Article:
Scarlett Johansson shocked the world last week by doubling down on her previous assertions that she should be allowed to play different characters on the grounds that it’s ‘her job’.
‘You know, as an actor I should be allowed to play any person, or any tree, or any animal because that is my job and the requirements of my job,’ Johansson blithely claims.
This comes off the back of her decision to pull out of a role in which she would have played a trans male gangster brothel owner, due to complaints from the LGBT community over her ciswashing of the character. Scarlett Johansson playing the lead part in the biopic of a trans man would be as inappropriate as Halle Berry being cast in the role of drag queen Ru Paul, in a film about the successful career (s)he’s built up by playing the part of a female caricature, something we obviously all celebrate as a triumph of diversity in the LGBT world, and NOT to be intruded upon by a woman.
Actors playing the parts of characters with whom they share no lived experience is nothing new. Even the most fleeting browse of IMDB will back me up. Daniel Day-Lewis for example, once played the part of a man with a bad foot. After doing some research on Wikipedia, I found no evidence whatsoever of Mr Day-Lewis ever sustaining so much as an ingrowing toenail.
In the movie The Theory of Everything, Eddie Redmayne plays the wheelchair-bound physicist Stephen Hawking, despite the fact Mr Hawking was still alive at the time and it may have been entirely possible, after an expensive and drawn-out legal battle, for Working Title Films to force him to sign a document in which he was contractually obliged to play himself. Did they not even investigate this option first? This lazy, populist ‘playing to the crowd’ kind of attitude sickens me.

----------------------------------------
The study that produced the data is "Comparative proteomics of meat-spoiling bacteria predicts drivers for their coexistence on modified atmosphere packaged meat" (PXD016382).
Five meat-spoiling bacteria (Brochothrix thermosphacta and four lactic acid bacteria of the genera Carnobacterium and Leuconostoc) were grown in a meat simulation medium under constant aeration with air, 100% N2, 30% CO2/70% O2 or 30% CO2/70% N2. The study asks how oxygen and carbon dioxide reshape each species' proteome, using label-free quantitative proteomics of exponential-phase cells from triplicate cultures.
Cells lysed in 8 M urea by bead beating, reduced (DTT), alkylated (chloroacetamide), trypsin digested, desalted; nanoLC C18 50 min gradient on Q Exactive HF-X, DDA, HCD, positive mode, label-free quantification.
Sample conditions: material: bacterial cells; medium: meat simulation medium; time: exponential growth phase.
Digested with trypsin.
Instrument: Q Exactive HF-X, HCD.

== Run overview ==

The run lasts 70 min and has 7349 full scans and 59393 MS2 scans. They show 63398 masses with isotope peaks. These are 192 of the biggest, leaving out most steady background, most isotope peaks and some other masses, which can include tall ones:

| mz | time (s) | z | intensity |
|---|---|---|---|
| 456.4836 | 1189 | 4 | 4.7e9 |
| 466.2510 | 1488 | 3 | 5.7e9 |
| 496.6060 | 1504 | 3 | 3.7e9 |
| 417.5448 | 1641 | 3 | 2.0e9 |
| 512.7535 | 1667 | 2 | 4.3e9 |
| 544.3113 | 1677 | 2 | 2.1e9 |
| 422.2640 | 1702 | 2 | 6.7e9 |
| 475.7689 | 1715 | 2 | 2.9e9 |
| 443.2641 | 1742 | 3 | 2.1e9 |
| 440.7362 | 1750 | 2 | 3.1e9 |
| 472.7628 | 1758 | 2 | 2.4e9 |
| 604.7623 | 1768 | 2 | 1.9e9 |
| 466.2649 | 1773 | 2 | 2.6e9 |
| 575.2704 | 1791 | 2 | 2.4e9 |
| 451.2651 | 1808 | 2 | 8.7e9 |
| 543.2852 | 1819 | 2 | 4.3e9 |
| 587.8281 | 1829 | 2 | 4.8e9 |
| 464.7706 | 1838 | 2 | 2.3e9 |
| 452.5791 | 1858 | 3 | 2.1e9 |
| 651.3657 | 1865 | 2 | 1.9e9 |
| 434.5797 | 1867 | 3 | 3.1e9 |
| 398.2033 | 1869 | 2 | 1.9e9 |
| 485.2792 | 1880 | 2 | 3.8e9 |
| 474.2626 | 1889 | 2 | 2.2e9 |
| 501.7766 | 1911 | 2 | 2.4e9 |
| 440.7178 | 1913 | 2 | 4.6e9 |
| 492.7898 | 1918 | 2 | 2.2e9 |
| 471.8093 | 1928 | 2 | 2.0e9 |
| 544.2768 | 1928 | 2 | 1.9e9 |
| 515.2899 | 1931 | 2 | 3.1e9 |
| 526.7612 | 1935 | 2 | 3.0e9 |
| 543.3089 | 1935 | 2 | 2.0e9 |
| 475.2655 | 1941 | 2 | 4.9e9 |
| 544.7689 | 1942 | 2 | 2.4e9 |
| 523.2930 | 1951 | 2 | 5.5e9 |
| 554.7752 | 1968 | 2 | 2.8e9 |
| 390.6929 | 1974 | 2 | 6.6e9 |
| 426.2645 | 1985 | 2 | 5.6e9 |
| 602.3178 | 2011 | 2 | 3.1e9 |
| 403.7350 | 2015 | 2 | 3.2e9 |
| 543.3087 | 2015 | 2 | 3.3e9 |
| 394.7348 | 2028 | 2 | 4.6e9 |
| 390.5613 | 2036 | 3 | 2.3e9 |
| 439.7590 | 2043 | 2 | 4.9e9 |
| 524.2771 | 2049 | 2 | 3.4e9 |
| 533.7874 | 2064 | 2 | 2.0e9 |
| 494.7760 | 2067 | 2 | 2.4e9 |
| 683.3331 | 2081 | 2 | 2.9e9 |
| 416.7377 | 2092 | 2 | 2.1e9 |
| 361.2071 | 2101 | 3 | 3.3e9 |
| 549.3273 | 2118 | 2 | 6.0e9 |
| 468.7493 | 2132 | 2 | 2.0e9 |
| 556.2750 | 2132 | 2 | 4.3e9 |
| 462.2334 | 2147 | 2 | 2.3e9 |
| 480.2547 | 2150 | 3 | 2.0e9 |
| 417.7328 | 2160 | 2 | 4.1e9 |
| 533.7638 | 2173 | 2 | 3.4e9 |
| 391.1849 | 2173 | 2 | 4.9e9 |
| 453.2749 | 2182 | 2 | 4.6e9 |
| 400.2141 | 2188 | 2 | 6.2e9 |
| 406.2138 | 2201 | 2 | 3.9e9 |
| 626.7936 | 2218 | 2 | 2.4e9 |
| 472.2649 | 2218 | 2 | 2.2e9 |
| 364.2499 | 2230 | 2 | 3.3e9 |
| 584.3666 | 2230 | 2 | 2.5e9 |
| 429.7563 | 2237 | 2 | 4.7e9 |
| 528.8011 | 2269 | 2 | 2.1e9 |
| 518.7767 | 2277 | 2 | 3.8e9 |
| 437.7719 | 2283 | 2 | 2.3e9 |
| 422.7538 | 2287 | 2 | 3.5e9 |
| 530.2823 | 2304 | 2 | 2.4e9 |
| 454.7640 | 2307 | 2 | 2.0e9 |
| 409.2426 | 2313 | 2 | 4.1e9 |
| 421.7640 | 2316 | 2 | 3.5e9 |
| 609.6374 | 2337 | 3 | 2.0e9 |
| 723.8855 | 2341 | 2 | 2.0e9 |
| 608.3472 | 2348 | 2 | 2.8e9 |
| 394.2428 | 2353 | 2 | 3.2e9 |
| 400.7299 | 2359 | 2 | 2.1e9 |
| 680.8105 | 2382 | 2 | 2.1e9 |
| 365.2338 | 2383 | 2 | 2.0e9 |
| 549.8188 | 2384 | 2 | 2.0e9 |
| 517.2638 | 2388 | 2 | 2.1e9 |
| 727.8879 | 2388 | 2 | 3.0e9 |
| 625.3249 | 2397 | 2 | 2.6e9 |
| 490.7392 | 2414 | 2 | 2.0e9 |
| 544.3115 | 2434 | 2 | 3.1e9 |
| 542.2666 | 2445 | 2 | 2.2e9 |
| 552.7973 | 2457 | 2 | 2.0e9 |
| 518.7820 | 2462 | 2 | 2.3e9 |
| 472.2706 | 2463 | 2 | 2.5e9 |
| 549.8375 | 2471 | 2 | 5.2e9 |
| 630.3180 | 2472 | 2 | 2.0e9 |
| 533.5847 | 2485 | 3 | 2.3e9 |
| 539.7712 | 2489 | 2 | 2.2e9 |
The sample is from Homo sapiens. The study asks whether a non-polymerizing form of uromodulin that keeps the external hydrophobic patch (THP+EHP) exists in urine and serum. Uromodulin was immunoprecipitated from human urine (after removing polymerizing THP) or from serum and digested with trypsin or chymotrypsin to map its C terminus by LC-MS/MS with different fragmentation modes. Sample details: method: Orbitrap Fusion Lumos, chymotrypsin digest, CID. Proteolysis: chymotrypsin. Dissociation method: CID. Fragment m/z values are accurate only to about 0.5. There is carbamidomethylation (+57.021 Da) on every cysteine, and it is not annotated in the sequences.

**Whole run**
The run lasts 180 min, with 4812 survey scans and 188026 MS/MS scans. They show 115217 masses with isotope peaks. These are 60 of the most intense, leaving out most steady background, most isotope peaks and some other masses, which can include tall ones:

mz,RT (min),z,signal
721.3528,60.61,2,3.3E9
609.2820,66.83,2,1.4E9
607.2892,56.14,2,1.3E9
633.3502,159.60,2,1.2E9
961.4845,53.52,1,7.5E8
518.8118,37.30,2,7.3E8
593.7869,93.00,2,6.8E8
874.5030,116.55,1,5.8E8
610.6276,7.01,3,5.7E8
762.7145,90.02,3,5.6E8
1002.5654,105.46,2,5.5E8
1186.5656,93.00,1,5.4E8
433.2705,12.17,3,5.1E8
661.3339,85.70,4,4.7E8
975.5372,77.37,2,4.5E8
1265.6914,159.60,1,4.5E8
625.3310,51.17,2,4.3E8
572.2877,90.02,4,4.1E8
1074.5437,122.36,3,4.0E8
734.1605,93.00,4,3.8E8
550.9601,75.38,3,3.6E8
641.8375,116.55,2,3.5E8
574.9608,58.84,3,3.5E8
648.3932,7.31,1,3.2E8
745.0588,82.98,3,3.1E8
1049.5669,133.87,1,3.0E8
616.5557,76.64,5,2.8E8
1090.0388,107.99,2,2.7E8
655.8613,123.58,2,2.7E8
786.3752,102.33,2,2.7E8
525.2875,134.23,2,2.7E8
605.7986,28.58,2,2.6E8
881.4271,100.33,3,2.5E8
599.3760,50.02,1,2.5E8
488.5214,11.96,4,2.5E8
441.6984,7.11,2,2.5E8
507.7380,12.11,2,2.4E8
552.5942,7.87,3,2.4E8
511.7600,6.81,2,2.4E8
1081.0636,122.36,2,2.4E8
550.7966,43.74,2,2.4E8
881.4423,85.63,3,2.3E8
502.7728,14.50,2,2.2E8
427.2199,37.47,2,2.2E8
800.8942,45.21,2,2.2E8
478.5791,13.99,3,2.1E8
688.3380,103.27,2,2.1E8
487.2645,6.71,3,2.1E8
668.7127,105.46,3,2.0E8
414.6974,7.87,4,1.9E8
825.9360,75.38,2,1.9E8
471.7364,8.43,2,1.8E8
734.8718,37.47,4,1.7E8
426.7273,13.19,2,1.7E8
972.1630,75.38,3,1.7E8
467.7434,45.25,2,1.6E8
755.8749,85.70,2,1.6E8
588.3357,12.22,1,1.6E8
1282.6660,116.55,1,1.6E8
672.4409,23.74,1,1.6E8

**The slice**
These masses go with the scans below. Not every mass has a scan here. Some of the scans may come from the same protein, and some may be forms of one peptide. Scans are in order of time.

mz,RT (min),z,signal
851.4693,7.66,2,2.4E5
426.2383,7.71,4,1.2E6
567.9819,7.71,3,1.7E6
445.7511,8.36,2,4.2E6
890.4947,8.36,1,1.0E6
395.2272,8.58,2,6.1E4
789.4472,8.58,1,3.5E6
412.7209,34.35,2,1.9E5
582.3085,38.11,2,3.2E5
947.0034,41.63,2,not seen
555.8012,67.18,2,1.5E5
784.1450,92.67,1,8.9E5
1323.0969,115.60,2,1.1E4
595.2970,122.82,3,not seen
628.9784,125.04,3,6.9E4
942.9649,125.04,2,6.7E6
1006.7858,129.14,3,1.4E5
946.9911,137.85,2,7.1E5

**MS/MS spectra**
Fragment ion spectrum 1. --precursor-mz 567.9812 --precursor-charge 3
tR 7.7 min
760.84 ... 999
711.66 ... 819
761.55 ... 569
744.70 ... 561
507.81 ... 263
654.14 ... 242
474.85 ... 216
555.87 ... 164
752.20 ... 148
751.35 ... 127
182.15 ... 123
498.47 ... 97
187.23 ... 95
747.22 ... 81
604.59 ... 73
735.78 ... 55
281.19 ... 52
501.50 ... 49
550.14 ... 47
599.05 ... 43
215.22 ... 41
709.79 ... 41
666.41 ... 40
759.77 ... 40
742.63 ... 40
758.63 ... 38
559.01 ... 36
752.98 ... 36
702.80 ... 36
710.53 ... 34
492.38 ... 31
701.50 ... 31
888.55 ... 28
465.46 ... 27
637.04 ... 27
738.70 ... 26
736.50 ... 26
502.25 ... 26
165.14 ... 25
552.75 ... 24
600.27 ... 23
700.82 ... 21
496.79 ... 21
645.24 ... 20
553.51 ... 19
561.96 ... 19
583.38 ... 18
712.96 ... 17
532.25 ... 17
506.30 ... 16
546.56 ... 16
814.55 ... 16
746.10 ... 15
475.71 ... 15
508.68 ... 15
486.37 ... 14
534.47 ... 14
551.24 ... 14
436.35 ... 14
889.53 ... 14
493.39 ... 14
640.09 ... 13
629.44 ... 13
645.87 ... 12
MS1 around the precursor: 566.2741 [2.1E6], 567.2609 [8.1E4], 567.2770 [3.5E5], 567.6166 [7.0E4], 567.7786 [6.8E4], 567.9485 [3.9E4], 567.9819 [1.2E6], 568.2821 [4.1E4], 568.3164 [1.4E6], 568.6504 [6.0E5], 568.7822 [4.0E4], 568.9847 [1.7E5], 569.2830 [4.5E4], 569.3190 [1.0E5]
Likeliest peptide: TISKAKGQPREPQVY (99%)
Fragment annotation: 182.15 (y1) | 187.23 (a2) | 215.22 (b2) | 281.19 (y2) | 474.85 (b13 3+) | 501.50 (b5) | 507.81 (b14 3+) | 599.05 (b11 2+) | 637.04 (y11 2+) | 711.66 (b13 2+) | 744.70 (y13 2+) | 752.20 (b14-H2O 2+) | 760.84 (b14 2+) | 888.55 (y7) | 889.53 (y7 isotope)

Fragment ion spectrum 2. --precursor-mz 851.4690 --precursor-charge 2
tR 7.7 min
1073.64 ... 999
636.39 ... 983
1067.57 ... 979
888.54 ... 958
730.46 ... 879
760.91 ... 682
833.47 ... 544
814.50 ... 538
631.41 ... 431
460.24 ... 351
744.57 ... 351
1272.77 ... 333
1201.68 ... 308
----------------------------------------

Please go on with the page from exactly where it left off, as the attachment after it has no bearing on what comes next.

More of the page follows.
In The Happy Prince, Rupert Everett plays Oscar Wilde, the brilliant Irish poet and playwright who was imprisoned for his homosexuality, and died exiled and penniless in France of meningitis. Now, fair enough, Rupert Everett himself is a gay man but a quick glance at his Wikipedia page confirms that at no point has he ever been jailed for sodomy or contracted meningitis. At least Stephen Fry had the decency to run away to France at one point in his life before taking on the role, which gave his portrayal of Wilde a dash more authenticity. But still, neither of these men had fully lived Wilde’s truth and were therefore woefully inadequate when it came to them doing his biopics justice.
In Tropic Thunder, Robert Downey Jr plays a black man with no hint of irony, and literally uses cosmetic blackface when Idris Elba’s agent hadn’t even been contacted first to offer him an audition for the role (even if Elba wasn’t available, they could have used Samuel L. Jackson or the other one from The Matrix, the blatant racism of Hollywood astounds me).
Other examples include; Mamma Mia!, in which Meryl Streep plays the part of a woman who can sing, when she is clearly bereft of such ability. Harry Potter and the Philosopher’s Stone in which Robbie Coltrane plays a giant and Emma Watson plays Hermione Granger, who we have since been told is black. Peter Jackson’s Lord of the Rings trilogy in which John Rhys-Davies plays both a man suffering from a severe form of dwarfism which causes him to carry an axe and sing songs about gold (which is itself problematically stereotypical. I know two dwarfs and a midget and despite how the media consistently portrays them, not one of them is Scottish), and also a tree. Which brings us neatly back to Scarlett Johansson.
If Hollywood cannot find actors whose own lived experiences accurately mirror that of the roles they play, the only sensible alternative is to have them play themselves in movies about themselves. It’s so simple, I could openly weep.